The FIFA World Cup; it’s the most prestigious competition in world football that comes around every four years, seeing countries from all around the globe send their most talented squads to compete in a tournament to be hailed the very best team. Whilst the most recent event in Russia could be considered a major success as far as the mighty England – my team – are concerned, the previous FIFA World Cup in Brazil was disastrous for the Three Lions, going out with a whimper.
But enough about them, for we are gathered here today to look back on the 2014 FIFA World Cup Brazil video game tie-in some five years after it was released. Was it the best way to immerse ourselves in the samba style tournament, or did the on-field action end up eclipsing its gaming counterpart entirely?
The 2014 FIFA World Cup finals kicked off on 12 June, 2014 and delivered a goal-fest of a tournament, especially when Germany decimated the hosts in the semi-final – a real master class in how not to defend from Brazil. For a neutral, the excitement was high, full of incidents and the occasional shock result only helped matters. Two months prior to this though, 17th April to be exact, EA Sports released 2014 FIFA World Cup Brazil for Xbox 360 and PlayStation 3; opting not to launch on the latest generation of consoles. EA explained that the decision to avoid Xbox One and PlayStation 4 was due to the majority of the global market sticking with the previous console generation.
Nevertheless, 2014 FIFA World Cup Brazil arrived on the scene with all the tools to help it be a success. There were a whopping 200+ teams included, ensuring every official FIFA nation who competed in the qualification process was represented; from the big hitters like Argentina, France, and Germany, to the minnows of Bangladesh, Chad, and Tajikistan. Even the 12 stadiums that hosted the matches were featured and had been wonderfully recreated, with the Maracana Stadium being a real standout courtesy of the presence of the famous Christ the Redeemer statue. The game also boasted a decent selection of game modes on paper, but that’s where the cracks began to show.
You see, one of the major draws of 2014 FIFA World Cup Brazil was expected to be the Captain Your Country mode, but instead it sorely lacked in substance and allowed staleness to creep in far too swiftly. Rising through the ranks as a created character seemed rushed and the pre-match training rituals became repetitive. Fortunately, it’s possible to take an entire country through the qualification and finals stage in Road to the FIFA World Cup, which enables you to play as the whole team and choose the players that best suit your style – also offering the chance to drop the overrated and under talented folk that don’t deserve a spot on the plane to Brazil.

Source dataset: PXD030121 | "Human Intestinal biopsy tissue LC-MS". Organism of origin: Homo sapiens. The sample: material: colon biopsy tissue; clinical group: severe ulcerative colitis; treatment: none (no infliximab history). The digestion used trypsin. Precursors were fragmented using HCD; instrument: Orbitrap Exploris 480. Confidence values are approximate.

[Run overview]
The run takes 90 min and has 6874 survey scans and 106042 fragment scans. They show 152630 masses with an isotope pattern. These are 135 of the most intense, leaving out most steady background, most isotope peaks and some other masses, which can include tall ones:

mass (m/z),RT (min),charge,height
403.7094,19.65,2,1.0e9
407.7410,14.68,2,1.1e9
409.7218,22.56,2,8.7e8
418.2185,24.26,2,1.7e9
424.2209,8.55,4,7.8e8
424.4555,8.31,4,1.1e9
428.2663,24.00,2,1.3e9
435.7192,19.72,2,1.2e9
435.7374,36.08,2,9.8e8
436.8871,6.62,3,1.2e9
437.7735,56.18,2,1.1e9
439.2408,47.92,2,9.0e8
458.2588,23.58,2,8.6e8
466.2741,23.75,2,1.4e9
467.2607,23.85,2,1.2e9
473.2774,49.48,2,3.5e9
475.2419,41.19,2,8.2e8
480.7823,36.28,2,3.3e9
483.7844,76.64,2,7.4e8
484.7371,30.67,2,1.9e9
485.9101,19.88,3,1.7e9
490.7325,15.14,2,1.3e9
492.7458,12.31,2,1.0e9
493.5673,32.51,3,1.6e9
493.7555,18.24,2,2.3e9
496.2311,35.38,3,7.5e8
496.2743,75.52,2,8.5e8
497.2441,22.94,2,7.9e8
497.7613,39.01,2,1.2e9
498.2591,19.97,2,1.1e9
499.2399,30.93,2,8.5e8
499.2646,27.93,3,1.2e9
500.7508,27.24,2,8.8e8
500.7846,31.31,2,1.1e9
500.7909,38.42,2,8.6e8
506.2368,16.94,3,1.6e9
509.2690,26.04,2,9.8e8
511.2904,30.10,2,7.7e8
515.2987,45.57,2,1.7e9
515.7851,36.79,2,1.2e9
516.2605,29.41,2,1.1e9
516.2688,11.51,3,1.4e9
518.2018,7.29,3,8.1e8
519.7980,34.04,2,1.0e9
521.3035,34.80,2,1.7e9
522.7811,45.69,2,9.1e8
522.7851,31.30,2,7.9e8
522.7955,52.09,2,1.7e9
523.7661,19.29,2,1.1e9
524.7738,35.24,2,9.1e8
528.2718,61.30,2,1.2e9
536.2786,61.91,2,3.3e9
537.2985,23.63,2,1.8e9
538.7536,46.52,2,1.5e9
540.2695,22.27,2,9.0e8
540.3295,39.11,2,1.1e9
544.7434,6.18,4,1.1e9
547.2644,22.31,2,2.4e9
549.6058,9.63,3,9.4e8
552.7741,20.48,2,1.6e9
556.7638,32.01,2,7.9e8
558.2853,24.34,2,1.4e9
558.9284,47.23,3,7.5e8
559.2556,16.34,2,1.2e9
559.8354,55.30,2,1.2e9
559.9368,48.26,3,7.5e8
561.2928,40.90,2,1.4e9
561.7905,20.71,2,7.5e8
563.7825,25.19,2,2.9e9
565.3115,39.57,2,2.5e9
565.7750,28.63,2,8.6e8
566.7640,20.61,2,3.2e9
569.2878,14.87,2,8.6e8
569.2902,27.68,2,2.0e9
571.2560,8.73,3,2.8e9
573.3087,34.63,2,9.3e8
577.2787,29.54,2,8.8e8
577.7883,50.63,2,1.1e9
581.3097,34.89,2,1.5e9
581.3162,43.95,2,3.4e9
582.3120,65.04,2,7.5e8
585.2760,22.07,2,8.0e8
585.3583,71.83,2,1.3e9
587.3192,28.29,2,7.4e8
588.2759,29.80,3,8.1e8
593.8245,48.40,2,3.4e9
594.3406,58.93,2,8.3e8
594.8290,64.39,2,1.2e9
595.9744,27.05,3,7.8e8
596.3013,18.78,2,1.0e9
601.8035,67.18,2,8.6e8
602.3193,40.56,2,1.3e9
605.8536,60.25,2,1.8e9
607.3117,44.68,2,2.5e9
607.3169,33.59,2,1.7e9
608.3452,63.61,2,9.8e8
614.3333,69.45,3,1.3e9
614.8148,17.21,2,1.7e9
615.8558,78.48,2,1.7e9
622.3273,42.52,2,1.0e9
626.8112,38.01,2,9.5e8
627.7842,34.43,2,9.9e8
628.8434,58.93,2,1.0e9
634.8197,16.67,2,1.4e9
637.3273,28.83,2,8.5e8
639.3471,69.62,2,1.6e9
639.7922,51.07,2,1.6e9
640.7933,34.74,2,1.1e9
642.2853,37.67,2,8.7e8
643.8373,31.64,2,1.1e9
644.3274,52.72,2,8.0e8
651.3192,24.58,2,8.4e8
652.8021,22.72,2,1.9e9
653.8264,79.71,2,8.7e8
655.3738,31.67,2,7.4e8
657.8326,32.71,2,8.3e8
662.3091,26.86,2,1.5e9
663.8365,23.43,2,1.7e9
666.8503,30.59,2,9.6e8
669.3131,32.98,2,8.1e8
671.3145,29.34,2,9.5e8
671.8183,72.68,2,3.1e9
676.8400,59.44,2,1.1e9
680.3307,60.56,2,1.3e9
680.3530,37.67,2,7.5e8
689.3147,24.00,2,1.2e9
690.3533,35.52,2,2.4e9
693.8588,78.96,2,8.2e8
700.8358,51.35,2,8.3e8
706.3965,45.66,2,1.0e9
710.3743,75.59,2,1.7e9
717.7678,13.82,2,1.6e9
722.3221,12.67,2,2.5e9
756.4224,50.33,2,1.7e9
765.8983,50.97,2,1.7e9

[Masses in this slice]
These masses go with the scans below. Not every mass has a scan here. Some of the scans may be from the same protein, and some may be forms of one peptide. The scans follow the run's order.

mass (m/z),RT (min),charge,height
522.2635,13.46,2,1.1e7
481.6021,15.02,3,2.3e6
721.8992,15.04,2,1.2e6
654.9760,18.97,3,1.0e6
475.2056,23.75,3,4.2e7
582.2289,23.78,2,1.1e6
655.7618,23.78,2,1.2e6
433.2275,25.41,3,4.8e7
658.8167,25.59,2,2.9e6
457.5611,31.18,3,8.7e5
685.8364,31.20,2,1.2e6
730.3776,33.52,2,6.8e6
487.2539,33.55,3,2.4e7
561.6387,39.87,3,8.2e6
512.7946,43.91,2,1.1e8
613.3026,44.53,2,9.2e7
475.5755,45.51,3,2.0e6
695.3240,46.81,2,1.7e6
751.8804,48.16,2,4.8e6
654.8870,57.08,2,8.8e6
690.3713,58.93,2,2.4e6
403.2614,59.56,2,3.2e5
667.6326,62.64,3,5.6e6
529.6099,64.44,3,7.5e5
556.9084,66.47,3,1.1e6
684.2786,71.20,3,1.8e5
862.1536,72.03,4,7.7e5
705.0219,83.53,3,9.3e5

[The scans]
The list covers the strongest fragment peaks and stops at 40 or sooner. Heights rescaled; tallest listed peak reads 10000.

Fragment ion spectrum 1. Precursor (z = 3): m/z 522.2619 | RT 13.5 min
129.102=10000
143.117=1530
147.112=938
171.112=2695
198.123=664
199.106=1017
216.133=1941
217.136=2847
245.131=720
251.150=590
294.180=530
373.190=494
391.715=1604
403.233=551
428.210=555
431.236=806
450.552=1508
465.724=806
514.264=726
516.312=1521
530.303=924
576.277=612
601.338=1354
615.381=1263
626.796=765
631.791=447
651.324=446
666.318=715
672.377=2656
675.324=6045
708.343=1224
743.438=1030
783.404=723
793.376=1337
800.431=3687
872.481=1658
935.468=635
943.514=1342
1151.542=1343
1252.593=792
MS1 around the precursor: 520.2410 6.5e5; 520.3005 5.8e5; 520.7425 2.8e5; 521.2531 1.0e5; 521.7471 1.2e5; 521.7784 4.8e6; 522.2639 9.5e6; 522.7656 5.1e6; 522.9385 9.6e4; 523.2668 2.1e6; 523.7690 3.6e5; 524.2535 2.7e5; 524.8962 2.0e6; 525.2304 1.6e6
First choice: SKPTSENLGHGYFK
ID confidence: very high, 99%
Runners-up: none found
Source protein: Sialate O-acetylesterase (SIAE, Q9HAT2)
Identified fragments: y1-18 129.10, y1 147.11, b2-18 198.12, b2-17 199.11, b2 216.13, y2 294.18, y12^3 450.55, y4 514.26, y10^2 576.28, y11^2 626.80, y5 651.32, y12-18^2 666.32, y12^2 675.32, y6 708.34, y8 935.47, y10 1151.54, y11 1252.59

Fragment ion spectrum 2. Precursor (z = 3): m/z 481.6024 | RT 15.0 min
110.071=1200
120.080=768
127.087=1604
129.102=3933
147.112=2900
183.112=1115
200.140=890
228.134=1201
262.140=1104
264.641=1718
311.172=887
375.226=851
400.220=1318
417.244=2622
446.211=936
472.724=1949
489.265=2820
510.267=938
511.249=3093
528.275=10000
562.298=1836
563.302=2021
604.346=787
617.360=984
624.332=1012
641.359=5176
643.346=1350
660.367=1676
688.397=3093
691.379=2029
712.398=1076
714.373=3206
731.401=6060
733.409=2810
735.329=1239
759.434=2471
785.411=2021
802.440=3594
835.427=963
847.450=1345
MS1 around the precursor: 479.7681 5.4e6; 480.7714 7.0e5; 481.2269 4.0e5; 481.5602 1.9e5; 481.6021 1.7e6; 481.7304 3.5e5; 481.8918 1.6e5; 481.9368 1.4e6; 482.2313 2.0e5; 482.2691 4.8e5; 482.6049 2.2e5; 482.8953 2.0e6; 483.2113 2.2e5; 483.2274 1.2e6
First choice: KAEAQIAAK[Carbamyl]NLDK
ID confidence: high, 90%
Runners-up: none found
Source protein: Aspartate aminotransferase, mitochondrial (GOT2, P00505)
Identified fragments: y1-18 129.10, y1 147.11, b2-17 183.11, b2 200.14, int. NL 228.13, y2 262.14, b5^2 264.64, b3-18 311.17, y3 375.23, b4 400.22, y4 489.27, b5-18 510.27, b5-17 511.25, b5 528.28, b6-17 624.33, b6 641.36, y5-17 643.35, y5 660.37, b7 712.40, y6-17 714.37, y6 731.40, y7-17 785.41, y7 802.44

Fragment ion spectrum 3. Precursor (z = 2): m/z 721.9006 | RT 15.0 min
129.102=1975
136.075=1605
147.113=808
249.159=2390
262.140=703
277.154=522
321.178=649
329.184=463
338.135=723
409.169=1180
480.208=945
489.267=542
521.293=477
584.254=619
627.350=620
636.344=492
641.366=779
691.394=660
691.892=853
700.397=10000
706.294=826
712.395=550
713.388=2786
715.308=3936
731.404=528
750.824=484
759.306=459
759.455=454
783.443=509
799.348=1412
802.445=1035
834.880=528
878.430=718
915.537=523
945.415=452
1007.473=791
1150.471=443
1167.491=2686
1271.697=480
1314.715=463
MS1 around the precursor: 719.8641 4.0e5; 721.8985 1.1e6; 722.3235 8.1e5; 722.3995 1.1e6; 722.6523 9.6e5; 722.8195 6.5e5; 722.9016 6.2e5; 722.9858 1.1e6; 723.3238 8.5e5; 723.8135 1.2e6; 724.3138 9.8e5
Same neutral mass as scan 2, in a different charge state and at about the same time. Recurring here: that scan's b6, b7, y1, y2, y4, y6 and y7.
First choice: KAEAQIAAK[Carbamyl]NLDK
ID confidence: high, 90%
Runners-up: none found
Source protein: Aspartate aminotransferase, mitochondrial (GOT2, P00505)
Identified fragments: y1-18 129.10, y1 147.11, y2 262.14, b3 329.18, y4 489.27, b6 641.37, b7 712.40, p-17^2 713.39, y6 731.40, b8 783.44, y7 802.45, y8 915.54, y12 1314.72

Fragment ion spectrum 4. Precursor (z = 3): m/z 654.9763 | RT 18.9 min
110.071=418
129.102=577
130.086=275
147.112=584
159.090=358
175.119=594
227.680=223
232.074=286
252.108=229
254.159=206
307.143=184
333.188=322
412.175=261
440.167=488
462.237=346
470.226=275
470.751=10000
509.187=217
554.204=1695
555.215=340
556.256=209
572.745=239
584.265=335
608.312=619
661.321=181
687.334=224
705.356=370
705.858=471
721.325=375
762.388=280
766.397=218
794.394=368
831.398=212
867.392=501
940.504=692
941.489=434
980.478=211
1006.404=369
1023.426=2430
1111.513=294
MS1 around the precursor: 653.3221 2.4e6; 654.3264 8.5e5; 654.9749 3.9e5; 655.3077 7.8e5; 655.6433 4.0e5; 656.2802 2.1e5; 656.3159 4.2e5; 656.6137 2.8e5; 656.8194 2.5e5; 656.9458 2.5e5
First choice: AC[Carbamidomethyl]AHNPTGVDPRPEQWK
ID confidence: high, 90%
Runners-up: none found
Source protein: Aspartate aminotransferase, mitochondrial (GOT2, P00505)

Even factoring in the scenario type Story of Qualifying mode and the Online FIFA World Cup options, there isn’t much that hasn’t been seen before. What hindered its cause further was having nothing to rival the FIFA series’ most popular game modes: Ultimate Team and Pro Clubs. Without these, it struggled to keep the player base hooked in long enough for the tournament to begin; as an ardent FIFA fan, it barely lasted me a month. But it wasn’t a case of being put off by anything terrible, 2014 FIFA World Cup Brazil was just boring in truth.
The gameplay didn’t help because on the whole it felt far too similar to FIFA 14 and the minor changes that were made weren’t included for the betterment of the experience. The player physics baffled me, with powerhouse defenders getting outmuscled by much weaker opponents as an example. Then, for some reason, EA tinkered with the shooting and turned would-be power-blasters into floaty shots that looked pathetic and unrealistic. The lack of nuances in the gameplay meant layers might as well have reverted back to FIFA 14 once they’d tried each mode a few times.
Unfortunately 2014 FIFA World Cup Brazil marked the end of EA’s long-running series of standalone games based on the FIFA World Cup, which started way back in 1998 with World Cup 98. As a result, the only content seen in relation to the 2018 FIFA World Cup hosted by Russia was in the form of a free update to FIFA 18. To be fair, the addition of a World Cup focused Ultimate Team mode as well as themed Kick-Off and a specialised tournament offering was a good call. Costing nothing, whilst providing new content, is always going to be a winner, instead of over-promising on a separate release and suffering criticism once more. It’s akin to Gareth Southgate succeeding Roy Hodgson and Sam Allardyce in many ways.
That being said, with the main FIFA games often failing in the longevity department in recent years, I’d personally love a full World Cup game in 2022 with the hopes that the developers have had plenty of time to conjure up fresh ideas to tide football fans over till their next regular instalment. Is that something you’d like to see? What did you think of 2014 FIFA World Cup Brazil and the decision to hold it back on the older generation of consoles?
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